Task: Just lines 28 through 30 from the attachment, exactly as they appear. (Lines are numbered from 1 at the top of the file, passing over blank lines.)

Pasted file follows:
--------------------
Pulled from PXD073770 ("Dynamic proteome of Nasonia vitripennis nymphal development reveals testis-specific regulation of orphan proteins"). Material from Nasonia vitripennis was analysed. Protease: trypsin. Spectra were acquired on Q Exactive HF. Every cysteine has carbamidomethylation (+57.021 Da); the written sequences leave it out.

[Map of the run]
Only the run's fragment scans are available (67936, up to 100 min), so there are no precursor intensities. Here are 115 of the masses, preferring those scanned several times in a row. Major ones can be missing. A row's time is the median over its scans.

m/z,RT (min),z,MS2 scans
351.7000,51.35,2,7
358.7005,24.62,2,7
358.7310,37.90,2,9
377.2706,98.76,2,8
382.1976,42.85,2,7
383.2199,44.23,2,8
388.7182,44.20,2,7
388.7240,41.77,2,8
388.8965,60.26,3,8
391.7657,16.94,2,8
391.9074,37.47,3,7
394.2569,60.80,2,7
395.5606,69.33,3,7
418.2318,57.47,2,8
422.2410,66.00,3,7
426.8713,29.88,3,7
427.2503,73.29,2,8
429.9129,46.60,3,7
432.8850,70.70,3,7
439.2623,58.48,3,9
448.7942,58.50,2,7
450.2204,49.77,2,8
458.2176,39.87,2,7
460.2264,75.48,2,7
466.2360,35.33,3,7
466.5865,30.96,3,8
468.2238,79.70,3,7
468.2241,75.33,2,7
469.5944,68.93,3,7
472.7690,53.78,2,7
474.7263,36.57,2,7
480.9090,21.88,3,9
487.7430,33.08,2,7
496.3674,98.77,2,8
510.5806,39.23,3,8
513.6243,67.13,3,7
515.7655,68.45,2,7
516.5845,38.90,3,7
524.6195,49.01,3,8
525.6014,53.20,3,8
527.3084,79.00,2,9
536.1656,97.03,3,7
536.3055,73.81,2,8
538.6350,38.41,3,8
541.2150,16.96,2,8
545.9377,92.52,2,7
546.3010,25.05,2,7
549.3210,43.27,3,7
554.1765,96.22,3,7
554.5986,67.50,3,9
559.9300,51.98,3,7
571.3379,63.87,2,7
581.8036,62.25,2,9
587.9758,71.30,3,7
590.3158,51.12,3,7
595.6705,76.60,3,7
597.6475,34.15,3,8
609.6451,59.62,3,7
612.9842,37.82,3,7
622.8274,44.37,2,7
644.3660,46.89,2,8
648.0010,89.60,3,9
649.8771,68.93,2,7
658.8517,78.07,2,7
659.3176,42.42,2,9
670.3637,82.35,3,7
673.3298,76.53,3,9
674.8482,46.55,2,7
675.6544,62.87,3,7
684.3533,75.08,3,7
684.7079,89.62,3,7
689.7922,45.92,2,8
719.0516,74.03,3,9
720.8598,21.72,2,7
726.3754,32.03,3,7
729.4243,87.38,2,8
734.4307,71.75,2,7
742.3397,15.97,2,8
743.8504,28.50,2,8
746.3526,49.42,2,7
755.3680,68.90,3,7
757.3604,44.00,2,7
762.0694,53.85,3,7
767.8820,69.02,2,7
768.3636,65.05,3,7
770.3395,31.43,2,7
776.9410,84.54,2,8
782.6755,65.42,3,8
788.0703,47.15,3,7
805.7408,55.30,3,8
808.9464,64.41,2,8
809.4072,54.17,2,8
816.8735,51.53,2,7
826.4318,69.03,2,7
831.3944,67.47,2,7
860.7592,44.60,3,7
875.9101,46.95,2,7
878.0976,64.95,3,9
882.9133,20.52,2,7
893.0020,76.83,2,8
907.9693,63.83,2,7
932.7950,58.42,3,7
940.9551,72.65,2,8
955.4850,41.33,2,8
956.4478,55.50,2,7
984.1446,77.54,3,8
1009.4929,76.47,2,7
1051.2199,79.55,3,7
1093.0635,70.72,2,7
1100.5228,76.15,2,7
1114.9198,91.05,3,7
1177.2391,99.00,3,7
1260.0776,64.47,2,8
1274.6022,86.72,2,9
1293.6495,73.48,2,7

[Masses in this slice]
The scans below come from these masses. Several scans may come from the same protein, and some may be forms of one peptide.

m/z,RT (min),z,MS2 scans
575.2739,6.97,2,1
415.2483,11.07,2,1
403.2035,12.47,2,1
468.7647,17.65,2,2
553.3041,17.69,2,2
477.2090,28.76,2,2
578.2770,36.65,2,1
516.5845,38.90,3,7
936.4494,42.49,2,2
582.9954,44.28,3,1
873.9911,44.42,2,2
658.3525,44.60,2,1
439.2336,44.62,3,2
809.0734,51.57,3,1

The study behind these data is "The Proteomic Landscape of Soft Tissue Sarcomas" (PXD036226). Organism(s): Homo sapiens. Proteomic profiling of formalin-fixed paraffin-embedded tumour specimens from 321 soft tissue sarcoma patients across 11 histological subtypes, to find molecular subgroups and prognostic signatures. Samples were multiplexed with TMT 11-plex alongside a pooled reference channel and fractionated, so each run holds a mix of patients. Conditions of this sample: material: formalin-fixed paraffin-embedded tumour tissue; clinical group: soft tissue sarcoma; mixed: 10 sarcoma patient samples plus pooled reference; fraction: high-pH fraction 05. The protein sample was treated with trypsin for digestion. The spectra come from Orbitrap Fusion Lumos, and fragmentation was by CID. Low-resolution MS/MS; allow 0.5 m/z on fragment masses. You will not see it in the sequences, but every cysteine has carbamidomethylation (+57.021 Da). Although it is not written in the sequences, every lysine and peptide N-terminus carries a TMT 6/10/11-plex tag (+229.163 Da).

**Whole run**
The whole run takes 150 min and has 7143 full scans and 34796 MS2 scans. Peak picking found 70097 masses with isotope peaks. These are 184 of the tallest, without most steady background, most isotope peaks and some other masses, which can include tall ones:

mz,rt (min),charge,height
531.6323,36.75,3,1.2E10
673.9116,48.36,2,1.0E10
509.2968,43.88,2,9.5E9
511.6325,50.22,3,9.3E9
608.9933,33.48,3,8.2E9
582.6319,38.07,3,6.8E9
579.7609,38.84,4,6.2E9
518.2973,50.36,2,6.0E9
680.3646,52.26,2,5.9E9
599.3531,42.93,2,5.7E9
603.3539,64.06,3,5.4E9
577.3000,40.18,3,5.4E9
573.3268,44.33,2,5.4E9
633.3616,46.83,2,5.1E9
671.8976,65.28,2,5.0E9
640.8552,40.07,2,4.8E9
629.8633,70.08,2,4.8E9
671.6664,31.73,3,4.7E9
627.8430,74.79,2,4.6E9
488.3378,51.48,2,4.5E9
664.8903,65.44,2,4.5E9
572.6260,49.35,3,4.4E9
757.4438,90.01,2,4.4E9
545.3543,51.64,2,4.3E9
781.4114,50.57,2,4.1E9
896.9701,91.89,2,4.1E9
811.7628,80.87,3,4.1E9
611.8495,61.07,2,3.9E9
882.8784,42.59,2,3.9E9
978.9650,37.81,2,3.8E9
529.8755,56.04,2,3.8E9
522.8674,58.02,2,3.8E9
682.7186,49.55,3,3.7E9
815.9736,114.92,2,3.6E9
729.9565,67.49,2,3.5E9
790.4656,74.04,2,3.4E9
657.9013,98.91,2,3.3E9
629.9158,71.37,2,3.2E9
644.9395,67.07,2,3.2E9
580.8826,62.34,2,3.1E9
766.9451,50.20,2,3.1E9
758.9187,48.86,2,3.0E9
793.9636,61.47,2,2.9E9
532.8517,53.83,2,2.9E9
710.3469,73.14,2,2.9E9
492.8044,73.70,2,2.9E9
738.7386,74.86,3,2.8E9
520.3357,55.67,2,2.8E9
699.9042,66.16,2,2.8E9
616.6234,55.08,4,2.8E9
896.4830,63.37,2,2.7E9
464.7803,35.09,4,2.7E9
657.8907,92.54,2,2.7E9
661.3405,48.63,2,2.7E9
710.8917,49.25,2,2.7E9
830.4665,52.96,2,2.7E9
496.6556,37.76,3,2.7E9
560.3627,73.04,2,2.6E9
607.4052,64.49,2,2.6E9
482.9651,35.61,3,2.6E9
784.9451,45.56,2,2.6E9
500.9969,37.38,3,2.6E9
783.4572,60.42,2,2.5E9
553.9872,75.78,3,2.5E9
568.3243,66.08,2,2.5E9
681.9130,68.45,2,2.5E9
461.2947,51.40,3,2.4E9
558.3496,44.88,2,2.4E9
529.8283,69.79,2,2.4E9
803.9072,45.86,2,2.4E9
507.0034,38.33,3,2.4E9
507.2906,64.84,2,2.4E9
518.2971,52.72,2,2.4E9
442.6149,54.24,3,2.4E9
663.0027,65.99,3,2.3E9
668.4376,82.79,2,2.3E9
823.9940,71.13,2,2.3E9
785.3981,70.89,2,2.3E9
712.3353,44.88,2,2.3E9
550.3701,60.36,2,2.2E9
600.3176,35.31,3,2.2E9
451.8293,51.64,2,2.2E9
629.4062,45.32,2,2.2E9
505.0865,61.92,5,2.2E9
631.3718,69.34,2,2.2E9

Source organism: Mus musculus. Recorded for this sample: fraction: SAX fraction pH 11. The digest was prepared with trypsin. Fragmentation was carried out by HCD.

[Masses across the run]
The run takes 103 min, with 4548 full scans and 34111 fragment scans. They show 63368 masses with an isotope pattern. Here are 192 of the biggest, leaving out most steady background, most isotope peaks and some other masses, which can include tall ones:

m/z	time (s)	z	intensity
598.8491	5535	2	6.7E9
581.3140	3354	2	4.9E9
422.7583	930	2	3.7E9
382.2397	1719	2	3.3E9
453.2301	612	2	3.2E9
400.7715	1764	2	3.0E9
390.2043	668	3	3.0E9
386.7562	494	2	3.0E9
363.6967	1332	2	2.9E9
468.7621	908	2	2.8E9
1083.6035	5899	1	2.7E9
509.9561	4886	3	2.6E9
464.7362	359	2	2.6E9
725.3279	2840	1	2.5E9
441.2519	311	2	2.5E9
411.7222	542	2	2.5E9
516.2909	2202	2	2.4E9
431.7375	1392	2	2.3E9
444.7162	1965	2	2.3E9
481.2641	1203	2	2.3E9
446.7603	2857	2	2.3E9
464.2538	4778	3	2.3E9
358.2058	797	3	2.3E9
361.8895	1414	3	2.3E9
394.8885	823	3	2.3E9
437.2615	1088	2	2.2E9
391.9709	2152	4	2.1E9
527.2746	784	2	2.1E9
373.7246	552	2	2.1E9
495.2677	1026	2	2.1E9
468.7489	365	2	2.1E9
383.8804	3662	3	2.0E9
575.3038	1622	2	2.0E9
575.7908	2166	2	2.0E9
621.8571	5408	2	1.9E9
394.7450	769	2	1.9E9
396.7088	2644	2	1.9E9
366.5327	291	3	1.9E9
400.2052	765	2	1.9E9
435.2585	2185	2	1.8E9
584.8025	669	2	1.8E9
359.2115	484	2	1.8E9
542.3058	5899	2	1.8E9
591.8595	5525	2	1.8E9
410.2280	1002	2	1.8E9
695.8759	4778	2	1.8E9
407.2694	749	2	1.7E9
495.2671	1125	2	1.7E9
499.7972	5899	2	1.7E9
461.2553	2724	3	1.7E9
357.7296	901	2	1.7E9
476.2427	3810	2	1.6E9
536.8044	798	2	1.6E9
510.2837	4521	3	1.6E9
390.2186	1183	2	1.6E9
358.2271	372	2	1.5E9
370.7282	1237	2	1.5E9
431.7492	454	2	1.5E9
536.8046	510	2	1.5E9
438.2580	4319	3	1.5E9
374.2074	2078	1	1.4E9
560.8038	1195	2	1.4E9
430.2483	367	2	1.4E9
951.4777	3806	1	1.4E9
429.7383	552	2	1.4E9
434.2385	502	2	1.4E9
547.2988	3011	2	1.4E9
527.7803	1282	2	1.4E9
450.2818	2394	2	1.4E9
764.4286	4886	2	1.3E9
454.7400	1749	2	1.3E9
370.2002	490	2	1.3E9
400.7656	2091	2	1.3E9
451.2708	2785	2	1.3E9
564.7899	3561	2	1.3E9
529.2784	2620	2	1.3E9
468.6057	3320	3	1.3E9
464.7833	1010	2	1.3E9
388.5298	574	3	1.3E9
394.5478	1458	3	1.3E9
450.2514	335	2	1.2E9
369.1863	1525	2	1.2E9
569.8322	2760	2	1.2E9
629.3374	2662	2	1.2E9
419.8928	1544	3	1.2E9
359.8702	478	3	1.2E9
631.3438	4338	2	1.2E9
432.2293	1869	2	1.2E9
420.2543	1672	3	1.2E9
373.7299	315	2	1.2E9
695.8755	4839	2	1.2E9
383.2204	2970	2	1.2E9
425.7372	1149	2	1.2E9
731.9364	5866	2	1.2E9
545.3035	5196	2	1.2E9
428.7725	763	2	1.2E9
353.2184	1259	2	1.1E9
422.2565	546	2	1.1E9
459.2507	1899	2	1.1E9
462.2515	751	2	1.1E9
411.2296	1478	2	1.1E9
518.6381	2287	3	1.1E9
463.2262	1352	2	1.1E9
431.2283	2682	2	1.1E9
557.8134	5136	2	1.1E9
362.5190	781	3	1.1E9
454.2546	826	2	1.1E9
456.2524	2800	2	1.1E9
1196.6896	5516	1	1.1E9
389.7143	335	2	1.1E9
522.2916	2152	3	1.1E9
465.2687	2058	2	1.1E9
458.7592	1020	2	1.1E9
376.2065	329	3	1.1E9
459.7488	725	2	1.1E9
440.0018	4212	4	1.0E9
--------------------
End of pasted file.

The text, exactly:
460.2264,75.48,2,7
466.2360,35.33,3,7
466.5865,30.96,3,8